Home > Uncategorized > Money matters. Explaining the role of households in the 2008/2009 downturn

Money matters. Explaining the role of households in the 2008/2009 downturn

The savings ratio of British households according to two different estimates of savings, UK

Savings

When we, as the ONS (Office for National Statistics) recently did,  exclude all kinds of non-monetary imputations from the data on household income and household saving the resulting data show that the Great Financial Crisis caused a much larger upturn in household saving (and subsequently: a much larger decline in expenditure) than indicated by the national accounts data. Which means that the consequences of household behaviour on aggrevating the crisis were much larger and immoderate than previously thought.Why didn’t we see this? What troubled our perception? Why didn’t we understand that household income had to be sustained instead of cut, to stem the crisis?

Economists measure the macro economy (and much else) with the national accounts. The construction of these accounts requires, unavoidably, that a lot of the data have to be tweaked and twisted. Also, some imputations are made. The most important one is ‘imputed rent of owner occupied houses’: the statisticians assume that owner/occupiers receive an income equal to the market rent of their house, to enable a consistent treatment of rented and owned houses. Another imputation, which I’m not going to explain, is FISIM (Diane Coyle is not happy with this particular imputation, which involves banks, I agree with her). A problem with such imputations is that they lead to a difference between the monetary income households observe and the national accounts concept of income. As the British ONS states (emphasis added):

The measure of RHDI (real household disposable income) published within the United Kingdom Economic Accounts (UKEA) contains elements which, despite being required for compiling a sequence of national accounts, are not directly observed by households. For example, imputed rentals represent the value of housing services that owner occupiers derive from their homes. This is the amount that they would have to pay in rent to achieve the same consumption of housing services. Whilst this concept is important when measuring economic output, it is not expenditure directly observed by home owners. … We therefore consider ‘”cash RHDI”. This measure removes imputed rental and other imputed components resulting in a measure of RHDI which is a closer representation of disposable income as measured by social surveys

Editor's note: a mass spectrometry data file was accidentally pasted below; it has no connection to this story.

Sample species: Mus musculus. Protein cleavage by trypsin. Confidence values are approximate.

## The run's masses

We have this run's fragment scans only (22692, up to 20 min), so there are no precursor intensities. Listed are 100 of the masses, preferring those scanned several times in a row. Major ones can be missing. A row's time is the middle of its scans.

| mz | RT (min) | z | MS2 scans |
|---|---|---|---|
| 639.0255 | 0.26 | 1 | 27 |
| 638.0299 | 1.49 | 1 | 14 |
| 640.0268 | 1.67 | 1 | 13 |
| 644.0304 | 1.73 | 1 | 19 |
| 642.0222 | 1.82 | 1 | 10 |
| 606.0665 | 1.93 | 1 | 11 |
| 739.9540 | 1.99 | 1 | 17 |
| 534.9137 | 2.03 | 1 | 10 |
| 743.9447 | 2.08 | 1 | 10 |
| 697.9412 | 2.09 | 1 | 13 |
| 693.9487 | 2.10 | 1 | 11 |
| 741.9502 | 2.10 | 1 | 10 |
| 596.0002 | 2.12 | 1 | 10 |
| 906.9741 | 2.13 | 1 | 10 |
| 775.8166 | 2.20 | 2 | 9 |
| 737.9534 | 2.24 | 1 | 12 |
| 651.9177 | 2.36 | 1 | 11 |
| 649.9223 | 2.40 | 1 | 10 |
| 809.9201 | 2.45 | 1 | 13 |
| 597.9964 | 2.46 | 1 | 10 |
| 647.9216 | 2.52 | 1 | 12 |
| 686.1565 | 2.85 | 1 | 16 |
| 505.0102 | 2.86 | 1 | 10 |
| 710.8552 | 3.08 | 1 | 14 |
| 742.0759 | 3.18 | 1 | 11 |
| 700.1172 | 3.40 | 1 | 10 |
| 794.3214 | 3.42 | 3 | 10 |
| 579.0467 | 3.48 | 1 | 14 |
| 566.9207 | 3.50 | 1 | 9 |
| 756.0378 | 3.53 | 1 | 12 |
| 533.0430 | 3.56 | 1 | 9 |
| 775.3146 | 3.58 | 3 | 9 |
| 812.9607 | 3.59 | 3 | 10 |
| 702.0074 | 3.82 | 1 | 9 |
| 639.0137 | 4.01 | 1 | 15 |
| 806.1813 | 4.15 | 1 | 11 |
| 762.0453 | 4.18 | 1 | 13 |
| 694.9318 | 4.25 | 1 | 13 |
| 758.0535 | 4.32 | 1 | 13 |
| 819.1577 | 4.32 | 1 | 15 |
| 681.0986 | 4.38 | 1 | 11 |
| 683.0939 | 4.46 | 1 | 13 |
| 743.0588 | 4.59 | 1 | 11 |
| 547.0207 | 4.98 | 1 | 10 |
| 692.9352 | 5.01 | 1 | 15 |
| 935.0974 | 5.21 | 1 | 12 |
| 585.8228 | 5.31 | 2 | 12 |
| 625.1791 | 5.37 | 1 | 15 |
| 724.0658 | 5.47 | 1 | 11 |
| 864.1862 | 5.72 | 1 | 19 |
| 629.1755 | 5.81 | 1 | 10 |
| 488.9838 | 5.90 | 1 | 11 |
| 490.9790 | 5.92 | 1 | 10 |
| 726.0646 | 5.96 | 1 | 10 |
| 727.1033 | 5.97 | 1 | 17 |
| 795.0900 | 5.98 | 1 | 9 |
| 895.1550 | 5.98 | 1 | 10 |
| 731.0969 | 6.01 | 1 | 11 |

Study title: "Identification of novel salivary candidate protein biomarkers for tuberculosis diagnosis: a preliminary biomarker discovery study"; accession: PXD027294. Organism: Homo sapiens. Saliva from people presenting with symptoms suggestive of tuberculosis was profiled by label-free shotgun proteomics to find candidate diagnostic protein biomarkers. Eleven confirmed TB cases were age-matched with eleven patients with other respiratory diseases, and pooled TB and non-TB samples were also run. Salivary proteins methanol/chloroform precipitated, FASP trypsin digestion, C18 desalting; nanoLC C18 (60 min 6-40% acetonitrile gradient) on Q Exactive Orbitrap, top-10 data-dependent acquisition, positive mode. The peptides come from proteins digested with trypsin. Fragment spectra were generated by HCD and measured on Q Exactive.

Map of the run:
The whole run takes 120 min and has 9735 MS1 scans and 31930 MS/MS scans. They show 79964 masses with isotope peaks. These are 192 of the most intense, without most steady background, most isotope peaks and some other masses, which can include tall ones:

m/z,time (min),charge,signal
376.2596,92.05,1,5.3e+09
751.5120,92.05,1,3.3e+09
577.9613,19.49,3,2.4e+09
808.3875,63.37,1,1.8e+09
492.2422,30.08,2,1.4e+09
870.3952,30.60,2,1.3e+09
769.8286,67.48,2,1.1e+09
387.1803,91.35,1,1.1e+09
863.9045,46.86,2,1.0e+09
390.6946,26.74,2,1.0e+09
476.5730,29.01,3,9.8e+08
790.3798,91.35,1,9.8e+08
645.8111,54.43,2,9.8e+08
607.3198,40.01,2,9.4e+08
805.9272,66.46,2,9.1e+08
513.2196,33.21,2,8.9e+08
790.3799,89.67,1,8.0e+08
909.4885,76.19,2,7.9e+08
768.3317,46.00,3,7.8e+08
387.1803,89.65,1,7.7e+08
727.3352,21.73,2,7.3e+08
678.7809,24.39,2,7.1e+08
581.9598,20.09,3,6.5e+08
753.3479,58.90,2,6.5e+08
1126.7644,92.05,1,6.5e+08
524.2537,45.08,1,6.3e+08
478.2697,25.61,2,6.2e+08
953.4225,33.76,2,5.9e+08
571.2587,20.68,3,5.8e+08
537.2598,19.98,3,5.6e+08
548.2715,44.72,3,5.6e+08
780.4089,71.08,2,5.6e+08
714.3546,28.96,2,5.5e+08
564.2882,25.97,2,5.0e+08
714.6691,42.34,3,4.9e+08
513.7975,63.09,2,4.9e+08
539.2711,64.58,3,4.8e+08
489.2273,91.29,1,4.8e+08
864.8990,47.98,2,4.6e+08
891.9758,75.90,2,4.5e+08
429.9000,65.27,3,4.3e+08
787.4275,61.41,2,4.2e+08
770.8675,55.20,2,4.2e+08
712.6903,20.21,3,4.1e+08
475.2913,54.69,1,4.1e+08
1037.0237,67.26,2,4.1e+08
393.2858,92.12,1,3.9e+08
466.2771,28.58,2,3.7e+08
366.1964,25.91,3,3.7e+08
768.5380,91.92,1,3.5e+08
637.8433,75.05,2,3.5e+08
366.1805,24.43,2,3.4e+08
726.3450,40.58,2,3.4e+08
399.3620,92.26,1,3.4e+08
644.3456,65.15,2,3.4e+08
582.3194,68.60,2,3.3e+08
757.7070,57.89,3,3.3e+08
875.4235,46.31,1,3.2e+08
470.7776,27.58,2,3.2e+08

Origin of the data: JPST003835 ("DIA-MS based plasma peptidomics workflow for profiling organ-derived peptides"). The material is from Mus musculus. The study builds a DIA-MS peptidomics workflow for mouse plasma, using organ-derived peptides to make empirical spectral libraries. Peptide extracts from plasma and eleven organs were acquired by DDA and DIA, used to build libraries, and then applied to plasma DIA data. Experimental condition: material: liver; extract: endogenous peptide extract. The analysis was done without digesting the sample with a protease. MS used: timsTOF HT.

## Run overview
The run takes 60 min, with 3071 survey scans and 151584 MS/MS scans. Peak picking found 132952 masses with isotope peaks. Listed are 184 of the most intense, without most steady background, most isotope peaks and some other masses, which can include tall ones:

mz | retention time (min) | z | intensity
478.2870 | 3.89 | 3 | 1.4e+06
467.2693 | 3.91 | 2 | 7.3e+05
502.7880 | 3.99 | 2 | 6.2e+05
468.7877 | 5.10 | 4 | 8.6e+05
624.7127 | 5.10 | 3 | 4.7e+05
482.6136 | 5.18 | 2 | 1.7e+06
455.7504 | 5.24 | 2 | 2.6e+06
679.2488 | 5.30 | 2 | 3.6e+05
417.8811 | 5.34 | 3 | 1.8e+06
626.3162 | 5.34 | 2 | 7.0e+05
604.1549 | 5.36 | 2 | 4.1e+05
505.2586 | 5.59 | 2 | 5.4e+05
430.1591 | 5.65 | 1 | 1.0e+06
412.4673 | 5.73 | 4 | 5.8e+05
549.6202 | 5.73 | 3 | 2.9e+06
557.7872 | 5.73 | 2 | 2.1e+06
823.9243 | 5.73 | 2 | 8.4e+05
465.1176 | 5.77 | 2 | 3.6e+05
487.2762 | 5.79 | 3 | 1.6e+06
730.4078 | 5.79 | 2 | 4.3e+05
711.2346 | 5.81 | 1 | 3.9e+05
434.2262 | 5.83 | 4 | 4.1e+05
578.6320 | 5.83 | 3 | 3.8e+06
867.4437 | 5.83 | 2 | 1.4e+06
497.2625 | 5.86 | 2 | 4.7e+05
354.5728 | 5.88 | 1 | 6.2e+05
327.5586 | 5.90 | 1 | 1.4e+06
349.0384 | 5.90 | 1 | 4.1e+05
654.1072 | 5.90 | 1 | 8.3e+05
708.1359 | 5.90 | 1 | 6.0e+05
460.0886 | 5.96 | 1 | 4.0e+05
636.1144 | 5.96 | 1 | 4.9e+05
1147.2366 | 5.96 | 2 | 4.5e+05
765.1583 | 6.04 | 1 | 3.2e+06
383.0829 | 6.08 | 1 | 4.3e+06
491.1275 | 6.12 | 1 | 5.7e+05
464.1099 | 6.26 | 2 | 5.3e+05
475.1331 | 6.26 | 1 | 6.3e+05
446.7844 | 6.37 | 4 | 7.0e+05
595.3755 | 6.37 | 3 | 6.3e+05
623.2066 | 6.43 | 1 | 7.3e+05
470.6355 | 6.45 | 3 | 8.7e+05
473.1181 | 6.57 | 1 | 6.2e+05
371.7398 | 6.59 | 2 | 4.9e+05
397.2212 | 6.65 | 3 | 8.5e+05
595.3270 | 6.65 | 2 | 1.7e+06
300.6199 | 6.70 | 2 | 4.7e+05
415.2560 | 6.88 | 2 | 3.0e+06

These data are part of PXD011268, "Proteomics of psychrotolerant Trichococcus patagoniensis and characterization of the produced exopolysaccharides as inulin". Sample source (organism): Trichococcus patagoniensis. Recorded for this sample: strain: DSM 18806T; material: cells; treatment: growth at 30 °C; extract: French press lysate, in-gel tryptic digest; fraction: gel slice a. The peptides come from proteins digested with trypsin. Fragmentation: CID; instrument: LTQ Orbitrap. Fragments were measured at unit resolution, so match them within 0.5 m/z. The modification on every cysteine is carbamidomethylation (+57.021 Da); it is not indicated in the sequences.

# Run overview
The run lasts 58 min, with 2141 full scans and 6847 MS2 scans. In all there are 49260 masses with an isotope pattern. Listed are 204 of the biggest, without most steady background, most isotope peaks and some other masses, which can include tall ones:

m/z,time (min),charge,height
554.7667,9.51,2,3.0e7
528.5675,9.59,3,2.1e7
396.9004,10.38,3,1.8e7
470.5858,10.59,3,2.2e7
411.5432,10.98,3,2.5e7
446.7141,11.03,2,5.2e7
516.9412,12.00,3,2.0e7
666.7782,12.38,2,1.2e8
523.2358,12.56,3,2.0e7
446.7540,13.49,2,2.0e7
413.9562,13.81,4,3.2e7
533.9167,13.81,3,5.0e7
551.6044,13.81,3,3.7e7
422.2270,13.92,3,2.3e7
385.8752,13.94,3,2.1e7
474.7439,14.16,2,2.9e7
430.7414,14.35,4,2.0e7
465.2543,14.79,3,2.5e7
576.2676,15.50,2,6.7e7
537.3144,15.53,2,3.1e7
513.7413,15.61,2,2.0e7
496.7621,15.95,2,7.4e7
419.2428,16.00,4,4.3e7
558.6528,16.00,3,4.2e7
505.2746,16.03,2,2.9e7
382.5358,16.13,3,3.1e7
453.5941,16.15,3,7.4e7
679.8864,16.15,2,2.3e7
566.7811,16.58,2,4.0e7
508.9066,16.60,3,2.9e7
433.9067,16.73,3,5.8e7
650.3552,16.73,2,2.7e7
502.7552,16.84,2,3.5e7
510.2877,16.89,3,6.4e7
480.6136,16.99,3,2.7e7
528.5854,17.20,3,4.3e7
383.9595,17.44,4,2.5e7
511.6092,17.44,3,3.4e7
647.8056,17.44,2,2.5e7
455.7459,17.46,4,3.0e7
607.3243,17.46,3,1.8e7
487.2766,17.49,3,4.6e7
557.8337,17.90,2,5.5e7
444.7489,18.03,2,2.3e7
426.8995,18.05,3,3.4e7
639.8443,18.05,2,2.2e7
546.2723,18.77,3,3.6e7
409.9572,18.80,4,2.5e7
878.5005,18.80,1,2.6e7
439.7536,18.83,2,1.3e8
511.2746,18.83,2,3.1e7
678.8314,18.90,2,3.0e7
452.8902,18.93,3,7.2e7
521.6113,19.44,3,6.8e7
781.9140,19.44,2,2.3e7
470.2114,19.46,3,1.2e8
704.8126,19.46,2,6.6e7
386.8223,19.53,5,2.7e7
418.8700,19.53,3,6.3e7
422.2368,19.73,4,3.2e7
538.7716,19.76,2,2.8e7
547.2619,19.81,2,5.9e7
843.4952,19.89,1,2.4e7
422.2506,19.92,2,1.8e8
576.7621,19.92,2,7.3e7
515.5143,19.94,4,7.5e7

This clearly matters. The cosy ‘Rational Expectations’ idea that households and people have perceptions consistent with the model developed by the economists is clearly not true. We should take heed of this when trying to understand economic statistics and try to explain and map household behaviour with variables which come as close to the perception of households themselves as possible.

  1. Tom Welsh
    April 18, 2016 at 12:40 pm

    “The cosy ‘Rational Expectations’ idea that households and people have perceptions consistent with the model developed by the economists is clearly not true”.

    It would make more sense to say that ‘the model developed by the economists is inconsistent with people’s perceptions’ (and with reality).

    “There are no efficient markets, no rational utility maximization, no equilibrium, no negative feedback, no perfect competition and no perfect information – in short the mainstream model for the functioning of markets bears no resemblance to reality. Prices do not reflect the fundamentals, but the collective state of confidence of market participants engaging in subconscious herding behaviour”.